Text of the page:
Holiday home tour highlights pride of Osage City

120214-GINGERBREAD-HOUSE-01Osage City Pride has announced the homes chosen for the annual Holiday Pride Home Tour, a fundraiser for the organization, to be held 2-5 p.m. Sunday, Dec. 7.

Tickets for the home tour can be purchased at Ramblin’ Rose, 629 Market St., in advance and starting at 1 p.m. Sunday, Dec. 7. Tickets may also be purchased at any of the homes on the tour that day for $5. All proceeds go to projects that are supported by Pride, such the upkeep of Santa Fe Park and flower beds in the park, along with donations made to ECAT and the Osage City Warmth Fund, adoption of Christmas families, and youth projects. Everyone is invited to bring a friend to Osage City and enjoy an afternoon of beautiful homes and Christmas spirit.

The home of Gladys and Boyd Woodyard at 709 S. Fifth St. is the first of four homes on the 2014 Holiday PRIDE Home Tour. Boyd is retired after 40 years of military service and Gladys has always been a homemaker, caregiver and seamstress. The Woodyards purchased the home in 1979 from Cyril and Anna Ford. In looking into the history of the home, the Woodyards discovered that the home was built by H. A. Howard, the owner of Howard Mercantile, and hat maker. The Howards were the parents of Virginia Howard, who owned Howard’s Fabric Shop for many years. Dr. Sexton also lived in the home for a short time.

A large tree in the family room is home to many Hallmark ornaments that delight their four grown daughters and six grandchildren. In the windows of the living room hangs Gladys’ collection of Irish Blessing porcelain ornaments. A nine-foot Christmas tree holds a collection of Precious Moments ornaments and angels. On the staircase is their collection of ceramic Snow Village buildings. The ceilings of the living and family rooms are covered with wallpaper that has the look of tin ceiling tiles. The kitchen holds a collection of cookie jars and teapots that Gladys has collected over the years.

Boyd and Gladys have a pet red healer, Wrangler, and what Boyd refers to as the “Nine Ladies”, their hens that occupy the backyard.

Cindy and Gary Moulin reside at 4986 W. Hwy K31, about one block east of the Osage City Airport. Gary is employed by Kansas Department of Transportation, in Topeka, and Cindy is a sixth-grade teacher in the Santa Fe Trail school district. The Moulins have four grown children, Jake, Annie, Stevie, and Sam, and five grandchildren.

The Moulins moved into their two-story farm house after remodeling in the fall of 1989. Gary’s great grandfather, Lewis Moulin, purchased the farm over 100 years ago and it has been passed down from father to son, with Gary and Cindy being the fourth generation to live there with their family pet, Wilson, an English mastiff.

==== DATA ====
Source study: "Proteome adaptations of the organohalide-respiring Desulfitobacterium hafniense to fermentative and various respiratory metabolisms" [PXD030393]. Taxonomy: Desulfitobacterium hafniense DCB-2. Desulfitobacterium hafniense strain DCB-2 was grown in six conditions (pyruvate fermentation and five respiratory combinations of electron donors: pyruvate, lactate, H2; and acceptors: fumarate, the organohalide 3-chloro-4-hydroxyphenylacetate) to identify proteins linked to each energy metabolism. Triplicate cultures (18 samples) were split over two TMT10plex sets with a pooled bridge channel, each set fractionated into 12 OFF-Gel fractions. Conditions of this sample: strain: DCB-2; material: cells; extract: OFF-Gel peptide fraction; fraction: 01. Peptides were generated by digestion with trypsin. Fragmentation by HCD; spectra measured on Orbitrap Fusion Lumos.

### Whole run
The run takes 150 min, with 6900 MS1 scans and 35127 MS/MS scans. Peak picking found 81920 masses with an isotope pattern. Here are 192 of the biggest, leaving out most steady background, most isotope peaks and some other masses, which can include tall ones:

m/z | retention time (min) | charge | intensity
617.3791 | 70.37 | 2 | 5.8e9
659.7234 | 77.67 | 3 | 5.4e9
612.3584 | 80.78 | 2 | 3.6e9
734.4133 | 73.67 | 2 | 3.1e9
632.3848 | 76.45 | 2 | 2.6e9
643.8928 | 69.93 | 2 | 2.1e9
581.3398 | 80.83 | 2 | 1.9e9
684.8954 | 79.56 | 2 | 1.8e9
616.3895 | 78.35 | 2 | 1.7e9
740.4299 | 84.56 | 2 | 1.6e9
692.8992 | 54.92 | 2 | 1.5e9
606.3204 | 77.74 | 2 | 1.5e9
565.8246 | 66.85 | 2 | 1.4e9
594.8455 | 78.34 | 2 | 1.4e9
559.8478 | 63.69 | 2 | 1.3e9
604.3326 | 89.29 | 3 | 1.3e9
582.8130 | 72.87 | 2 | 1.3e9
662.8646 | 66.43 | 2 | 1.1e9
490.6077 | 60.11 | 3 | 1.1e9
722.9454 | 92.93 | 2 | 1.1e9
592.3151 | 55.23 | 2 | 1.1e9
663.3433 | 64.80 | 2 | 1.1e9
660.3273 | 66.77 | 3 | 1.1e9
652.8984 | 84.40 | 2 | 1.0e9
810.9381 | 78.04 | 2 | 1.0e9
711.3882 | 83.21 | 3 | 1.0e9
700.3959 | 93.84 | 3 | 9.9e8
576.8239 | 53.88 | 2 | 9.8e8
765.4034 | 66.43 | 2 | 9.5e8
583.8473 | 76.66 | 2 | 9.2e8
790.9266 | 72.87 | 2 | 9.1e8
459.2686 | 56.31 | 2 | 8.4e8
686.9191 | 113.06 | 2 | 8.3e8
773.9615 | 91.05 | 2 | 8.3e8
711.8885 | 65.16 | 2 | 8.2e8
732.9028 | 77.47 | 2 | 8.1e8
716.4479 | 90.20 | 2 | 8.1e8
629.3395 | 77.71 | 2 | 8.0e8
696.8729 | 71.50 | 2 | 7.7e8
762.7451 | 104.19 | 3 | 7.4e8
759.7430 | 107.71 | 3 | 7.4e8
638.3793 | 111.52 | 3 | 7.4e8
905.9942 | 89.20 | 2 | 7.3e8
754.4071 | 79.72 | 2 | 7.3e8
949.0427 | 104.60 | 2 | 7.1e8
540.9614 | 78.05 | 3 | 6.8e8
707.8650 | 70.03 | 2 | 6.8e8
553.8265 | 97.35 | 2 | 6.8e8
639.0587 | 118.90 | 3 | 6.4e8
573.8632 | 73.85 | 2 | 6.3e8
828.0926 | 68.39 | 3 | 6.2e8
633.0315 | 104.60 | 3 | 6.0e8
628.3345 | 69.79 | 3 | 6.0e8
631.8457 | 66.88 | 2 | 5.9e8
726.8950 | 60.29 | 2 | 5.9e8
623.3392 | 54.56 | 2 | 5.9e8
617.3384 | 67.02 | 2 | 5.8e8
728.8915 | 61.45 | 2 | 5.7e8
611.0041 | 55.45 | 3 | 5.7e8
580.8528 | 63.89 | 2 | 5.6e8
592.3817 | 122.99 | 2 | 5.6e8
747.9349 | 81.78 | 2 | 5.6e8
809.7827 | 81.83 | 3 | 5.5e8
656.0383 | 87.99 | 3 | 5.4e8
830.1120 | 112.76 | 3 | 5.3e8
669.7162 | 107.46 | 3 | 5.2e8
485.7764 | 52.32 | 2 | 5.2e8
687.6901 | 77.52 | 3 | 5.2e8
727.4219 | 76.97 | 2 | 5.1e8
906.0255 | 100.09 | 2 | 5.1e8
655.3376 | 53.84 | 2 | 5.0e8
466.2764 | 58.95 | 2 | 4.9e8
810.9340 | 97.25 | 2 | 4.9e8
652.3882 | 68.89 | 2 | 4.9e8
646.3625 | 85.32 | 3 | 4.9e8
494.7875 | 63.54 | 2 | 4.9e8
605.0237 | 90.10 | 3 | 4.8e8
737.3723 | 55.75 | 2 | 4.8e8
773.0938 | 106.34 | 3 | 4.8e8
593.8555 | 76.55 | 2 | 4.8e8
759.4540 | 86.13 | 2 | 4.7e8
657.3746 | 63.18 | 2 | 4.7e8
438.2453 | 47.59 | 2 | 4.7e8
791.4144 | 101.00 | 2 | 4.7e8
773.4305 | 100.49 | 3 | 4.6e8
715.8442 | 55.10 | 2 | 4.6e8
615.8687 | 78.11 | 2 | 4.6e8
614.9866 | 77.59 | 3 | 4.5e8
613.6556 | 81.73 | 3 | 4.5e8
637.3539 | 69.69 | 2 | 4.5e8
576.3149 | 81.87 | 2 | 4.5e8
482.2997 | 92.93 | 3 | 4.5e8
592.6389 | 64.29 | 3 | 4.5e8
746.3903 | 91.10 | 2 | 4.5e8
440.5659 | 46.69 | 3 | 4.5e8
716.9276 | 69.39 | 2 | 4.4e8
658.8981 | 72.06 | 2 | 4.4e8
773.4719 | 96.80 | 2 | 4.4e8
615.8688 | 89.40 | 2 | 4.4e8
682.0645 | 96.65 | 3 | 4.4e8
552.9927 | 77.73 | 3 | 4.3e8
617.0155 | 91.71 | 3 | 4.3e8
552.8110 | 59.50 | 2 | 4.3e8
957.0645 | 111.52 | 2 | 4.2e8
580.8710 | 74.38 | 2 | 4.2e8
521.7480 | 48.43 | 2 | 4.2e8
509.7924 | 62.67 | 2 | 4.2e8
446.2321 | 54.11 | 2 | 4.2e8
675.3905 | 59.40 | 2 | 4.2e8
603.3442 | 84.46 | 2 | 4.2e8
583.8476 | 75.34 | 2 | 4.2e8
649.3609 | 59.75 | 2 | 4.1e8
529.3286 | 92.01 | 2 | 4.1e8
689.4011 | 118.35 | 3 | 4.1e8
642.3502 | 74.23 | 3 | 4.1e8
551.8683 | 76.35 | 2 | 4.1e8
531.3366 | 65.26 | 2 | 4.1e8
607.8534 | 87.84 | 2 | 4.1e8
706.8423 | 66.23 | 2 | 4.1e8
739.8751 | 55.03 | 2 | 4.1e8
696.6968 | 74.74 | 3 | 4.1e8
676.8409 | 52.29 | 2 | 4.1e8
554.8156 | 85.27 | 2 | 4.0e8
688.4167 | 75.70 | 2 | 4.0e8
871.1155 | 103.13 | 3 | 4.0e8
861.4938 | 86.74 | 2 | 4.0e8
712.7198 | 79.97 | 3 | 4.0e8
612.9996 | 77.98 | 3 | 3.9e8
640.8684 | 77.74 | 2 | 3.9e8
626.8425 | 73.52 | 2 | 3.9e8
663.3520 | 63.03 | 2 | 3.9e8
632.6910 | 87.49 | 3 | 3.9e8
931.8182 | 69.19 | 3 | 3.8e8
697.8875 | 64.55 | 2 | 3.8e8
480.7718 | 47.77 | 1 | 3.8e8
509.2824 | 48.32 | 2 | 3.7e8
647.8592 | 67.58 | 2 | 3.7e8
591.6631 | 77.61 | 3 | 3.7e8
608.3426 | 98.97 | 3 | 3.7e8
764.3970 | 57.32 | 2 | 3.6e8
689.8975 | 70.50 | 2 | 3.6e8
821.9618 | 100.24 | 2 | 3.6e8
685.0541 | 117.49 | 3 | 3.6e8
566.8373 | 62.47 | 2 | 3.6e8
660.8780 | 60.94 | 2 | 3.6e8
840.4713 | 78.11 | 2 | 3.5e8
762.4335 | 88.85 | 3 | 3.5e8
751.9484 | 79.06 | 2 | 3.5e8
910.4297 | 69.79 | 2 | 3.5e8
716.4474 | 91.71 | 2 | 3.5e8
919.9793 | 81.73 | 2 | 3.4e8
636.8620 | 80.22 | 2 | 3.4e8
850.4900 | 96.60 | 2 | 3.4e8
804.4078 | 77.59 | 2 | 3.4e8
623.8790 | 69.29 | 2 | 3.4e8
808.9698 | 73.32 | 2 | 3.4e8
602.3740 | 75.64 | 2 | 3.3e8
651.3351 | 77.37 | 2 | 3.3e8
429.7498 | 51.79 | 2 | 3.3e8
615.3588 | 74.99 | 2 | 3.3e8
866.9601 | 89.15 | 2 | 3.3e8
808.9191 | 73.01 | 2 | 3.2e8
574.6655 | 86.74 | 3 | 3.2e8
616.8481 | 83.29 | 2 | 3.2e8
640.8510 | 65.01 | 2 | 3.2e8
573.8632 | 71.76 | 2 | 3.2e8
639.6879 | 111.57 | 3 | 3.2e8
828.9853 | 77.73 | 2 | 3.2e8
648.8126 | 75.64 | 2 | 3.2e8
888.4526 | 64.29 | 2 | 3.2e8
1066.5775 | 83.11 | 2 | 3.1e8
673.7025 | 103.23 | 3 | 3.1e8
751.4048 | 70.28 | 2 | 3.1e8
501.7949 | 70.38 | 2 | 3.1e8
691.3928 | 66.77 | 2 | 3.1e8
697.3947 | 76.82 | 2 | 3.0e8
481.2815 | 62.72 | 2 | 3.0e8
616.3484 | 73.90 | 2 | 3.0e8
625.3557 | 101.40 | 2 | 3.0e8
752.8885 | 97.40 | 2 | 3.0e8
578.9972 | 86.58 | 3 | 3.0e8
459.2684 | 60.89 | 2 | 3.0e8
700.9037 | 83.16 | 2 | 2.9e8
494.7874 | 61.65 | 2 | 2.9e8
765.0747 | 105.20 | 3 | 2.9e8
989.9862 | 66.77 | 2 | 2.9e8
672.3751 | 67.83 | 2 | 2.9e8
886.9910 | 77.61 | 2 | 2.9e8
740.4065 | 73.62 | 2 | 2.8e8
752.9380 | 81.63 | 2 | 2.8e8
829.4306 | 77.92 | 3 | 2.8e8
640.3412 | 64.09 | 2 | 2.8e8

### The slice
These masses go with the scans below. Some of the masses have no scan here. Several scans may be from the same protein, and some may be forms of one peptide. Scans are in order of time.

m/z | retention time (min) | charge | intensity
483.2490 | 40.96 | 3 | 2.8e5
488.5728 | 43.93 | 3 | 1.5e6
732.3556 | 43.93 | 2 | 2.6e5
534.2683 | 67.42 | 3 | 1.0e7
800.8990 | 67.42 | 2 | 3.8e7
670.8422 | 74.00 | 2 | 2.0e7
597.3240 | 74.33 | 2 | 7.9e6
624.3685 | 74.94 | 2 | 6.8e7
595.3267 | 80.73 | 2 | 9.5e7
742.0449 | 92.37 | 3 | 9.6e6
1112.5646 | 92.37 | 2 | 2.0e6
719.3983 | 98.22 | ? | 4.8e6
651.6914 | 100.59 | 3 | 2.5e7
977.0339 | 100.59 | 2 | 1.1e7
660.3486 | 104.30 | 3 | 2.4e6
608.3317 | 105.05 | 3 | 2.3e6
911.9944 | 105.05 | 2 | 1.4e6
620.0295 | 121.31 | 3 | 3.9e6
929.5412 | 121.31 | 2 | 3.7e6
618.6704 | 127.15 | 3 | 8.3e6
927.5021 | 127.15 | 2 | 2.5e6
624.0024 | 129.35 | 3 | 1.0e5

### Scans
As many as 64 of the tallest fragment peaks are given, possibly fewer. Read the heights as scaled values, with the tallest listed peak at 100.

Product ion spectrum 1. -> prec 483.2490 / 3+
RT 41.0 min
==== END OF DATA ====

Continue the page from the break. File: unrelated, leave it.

Their home is furnished with family antiques and furniture made by Gary and son Sam. Both Cindy’s and Gary’s dads were involved with the home’s remodeling. Cindy has a collection of clay pots made by their children when they were in school art classes. The Moulins’ family traditions include putting up the Christmas tree and decorations after Thanksgiving dinner with the help of their children and grandchildren. Thanksgiving weekend also includes cookie making and reading Christmas stories.

The next stop on the tour will take you to Ethel Allen’s home at 403 Market St. Ethel recently moved into the home that formerly housed the Journal-Free Press newspaper that was owned and operated by Ethel and her husband Jerry. The brick home was built about 140 years ago by Ernie Johnson’s grandparents, who owned and operated a livery stable across the street. For many years the home was a rental before it was converted into the newspaper office. The home began a new life when it was remodeled into a home once again by Jerry Huffman. It has also housed a bed and breakfast and a hair salon.

When visiting Ethel’s home you will notice a Victorian front parlor with an ornate plaster ceiling medallion around the light fixture. You will also enjoy her many antique dishes and furniture pieces that have been in her family for years. Ethel is retired, but enjoys playing the piano and is currently the organist for the Osage City First Presbyterian Church.

A few years ago, Linda Merz’s and Don Kurtz’s home at 254 Market St. was previously on the PRIDE home tour and they have agreed to show their home again. The home was formerly the residence of the parents of Dwight Thompson, former Osage City mayor.

Linda moved into the home in 2004. She is retired from the Uniform Support Service, which supplied military uniforms that were shipped all over. Don is retired from the U.S. Navy, and now repairs appliances. Linda has three grown children and Don has 10. Linda loves to decorate both inside and outside her home. She collects angels and lighthouses. As you drive down Market Street you can spot her yard decorations not only for Christmas, but also Valentine’s Day, St. Patrick’s Day, Easter and Halloween.

For more information, contact Nancy Washburn at Ramblin’ Rose at 785-528-3337.

Information thanks to Nancy Washburn.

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